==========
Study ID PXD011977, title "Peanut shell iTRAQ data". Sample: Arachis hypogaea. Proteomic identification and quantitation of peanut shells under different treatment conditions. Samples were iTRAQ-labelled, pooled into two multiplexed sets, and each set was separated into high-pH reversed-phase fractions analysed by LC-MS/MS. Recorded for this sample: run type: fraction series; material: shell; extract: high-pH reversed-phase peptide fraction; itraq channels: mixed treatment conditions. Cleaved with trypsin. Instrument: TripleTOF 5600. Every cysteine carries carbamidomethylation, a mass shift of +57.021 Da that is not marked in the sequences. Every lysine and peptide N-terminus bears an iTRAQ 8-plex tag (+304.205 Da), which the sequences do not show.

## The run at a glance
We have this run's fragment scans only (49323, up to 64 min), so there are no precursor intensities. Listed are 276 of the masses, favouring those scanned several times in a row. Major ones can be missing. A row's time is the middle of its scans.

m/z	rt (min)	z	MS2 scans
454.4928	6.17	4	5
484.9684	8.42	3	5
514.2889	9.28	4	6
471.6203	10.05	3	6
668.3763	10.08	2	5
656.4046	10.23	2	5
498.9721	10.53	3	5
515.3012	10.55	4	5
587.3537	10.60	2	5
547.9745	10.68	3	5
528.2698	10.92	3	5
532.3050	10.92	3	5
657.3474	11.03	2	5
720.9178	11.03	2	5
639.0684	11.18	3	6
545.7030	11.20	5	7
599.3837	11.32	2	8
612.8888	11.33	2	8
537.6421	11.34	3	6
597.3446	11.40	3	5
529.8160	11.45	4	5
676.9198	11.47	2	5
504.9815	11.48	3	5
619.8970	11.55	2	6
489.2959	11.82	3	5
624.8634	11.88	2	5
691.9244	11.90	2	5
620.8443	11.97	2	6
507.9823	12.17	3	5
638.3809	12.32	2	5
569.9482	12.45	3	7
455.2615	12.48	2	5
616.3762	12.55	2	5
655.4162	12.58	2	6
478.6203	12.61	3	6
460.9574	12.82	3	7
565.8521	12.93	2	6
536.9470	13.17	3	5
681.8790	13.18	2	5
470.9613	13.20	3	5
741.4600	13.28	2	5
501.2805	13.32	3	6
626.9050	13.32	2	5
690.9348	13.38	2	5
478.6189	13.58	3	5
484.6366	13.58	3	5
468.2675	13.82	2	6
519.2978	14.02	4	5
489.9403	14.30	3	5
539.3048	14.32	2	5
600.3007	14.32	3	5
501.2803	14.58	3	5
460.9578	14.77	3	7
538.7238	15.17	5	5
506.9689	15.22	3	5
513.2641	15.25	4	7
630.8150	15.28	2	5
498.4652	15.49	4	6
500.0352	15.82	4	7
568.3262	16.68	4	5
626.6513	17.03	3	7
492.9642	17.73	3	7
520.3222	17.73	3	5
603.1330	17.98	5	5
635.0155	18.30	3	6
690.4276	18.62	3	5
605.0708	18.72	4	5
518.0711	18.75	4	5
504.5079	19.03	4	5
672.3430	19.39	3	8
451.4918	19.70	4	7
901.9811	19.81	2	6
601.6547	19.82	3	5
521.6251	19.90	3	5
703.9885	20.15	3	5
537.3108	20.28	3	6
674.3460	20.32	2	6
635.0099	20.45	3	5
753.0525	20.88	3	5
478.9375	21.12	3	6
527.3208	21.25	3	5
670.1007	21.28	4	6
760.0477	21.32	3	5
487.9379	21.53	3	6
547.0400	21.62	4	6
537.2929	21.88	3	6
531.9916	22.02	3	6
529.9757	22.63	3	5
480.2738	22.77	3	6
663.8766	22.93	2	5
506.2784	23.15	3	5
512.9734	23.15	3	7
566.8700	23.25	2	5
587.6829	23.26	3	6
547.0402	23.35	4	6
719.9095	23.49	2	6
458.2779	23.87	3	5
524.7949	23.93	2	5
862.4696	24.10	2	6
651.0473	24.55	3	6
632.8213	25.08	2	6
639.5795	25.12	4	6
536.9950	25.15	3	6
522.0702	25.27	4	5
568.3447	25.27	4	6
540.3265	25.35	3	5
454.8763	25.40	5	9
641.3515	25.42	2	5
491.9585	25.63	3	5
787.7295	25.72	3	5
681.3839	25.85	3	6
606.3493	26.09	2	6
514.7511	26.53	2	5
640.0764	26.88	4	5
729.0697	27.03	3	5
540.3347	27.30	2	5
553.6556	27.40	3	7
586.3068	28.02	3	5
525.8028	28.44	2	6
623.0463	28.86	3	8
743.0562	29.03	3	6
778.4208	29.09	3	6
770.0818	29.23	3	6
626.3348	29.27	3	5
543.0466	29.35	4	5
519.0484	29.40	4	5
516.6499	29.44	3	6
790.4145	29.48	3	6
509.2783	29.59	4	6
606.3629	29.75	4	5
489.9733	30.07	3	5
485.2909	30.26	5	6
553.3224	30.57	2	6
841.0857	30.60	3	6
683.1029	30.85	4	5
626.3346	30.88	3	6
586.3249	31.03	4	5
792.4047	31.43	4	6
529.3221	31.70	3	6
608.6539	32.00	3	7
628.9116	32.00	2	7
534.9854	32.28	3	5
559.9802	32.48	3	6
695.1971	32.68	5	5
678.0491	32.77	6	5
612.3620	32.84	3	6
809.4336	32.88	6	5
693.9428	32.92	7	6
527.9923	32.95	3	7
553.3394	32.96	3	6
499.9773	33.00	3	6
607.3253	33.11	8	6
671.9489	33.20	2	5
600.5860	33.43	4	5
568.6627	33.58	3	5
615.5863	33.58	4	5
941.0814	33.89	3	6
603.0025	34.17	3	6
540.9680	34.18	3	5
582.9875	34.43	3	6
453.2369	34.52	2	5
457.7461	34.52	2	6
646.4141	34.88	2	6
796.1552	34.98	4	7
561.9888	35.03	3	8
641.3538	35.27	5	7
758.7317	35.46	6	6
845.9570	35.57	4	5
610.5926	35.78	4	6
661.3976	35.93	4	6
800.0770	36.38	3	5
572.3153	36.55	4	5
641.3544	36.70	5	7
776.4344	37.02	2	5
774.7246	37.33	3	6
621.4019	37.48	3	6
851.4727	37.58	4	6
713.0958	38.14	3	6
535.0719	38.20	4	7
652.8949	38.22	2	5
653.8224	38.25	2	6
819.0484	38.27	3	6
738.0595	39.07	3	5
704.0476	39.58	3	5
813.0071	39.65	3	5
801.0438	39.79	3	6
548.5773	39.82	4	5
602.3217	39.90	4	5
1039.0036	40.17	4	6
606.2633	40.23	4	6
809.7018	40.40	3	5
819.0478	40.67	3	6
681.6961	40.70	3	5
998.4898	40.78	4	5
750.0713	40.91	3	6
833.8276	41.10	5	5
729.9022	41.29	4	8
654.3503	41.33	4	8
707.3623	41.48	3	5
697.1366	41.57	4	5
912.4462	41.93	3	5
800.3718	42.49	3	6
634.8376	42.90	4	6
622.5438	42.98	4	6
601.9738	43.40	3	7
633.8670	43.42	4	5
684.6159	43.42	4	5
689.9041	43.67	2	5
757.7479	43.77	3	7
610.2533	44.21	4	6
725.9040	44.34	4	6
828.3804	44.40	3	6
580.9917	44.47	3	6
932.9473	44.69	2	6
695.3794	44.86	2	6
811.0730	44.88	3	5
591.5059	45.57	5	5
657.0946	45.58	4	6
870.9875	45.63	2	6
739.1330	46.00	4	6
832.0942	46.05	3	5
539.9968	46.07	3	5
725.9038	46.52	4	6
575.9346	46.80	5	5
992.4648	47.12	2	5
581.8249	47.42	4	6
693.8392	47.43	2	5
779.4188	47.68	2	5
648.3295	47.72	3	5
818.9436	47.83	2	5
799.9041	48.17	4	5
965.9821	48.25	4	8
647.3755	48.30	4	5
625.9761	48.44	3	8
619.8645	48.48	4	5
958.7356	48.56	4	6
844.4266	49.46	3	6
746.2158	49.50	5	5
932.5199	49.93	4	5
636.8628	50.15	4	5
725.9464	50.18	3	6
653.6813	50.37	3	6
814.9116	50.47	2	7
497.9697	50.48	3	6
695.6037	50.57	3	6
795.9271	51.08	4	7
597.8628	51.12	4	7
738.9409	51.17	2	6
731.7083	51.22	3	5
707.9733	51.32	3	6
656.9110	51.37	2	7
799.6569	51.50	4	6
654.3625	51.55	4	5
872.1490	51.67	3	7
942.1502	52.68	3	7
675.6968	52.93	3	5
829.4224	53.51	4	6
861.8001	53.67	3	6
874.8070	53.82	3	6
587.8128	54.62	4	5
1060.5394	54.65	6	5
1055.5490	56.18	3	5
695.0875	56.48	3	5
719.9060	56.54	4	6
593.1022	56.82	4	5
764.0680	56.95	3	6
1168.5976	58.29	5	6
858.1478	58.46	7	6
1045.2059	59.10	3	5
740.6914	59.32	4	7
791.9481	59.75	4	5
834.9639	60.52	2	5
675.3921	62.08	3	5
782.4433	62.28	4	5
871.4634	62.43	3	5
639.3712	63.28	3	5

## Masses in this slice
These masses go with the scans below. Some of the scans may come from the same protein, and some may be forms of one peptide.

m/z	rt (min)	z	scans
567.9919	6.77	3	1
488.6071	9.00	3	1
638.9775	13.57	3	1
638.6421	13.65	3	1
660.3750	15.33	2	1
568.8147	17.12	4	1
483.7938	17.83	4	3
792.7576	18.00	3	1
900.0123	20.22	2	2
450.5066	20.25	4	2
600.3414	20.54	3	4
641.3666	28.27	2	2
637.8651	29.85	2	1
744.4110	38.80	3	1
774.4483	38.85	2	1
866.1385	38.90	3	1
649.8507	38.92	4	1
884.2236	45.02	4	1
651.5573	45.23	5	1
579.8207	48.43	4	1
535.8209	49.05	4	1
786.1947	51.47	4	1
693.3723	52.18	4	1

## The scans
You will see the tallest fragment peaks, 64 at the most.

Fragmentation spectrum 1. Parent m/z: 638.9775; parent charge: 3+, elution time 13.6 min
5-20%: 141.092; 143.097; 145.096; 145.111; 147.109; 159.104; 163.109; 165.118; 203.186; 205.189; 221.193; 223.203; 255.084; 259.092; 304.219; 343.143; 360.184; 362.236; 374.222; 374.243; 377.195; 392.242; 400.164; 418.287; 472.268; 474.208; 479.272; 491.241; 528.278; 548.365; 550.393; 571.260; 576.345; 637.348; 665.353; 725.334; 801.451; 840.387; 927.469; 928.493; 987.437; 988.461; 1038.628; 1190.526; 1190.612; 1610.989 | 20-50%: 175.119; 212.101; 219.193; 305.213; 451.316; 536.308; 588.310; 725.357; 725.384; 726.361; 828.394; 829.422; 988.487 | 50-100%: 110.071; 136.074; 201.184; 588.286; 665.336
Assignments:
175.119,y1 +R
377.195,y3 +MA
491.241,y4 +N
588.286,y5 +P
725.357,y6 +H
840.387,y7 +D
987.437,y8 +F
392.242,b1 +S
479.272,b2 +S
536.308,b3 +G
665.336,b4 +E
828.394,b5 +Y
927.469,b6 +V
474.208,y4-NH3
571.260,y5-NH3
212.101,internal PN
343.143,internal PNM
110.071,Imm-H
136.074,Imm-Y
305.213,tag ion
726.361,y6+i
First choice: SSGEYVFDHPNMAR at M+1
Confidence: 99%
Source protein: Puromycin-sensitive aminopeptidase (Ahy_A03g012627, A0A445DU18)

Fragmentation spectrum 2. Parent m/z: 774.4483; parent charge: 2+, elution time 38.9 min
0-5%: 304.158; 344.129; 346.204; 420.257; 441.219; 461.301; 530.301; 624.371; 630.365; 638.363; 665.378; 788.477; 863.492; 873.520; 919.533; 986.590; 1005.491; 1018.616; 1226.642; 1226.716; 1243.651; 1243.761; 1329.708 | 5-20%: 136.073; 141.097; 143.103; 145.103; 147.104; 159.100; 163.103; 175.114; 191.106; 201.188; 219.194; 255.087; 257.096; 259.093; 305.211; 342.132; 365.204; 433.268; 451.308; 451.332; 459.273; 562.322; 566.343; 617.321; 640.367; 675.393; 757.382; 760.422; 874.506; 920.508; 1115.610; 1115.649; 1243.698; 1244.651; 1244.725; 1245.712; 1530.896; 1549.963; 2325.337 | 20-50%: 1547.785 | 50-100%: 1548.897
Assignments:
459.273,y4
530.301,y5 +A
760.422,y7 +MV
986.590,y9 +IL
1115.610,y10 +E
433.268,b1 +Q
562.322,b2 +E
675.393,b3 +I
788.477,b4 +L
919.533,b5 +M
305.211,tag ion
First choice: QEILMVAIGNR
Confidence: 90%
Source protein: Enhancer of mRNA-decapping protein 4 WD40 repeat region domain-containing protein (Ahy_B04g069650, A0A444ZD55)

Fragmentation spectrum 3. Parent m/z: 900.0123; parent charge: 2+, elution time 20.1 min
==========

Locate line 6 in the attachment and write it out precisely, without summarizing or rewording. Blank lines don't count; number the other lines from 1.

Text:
484.9684	8.42	3	5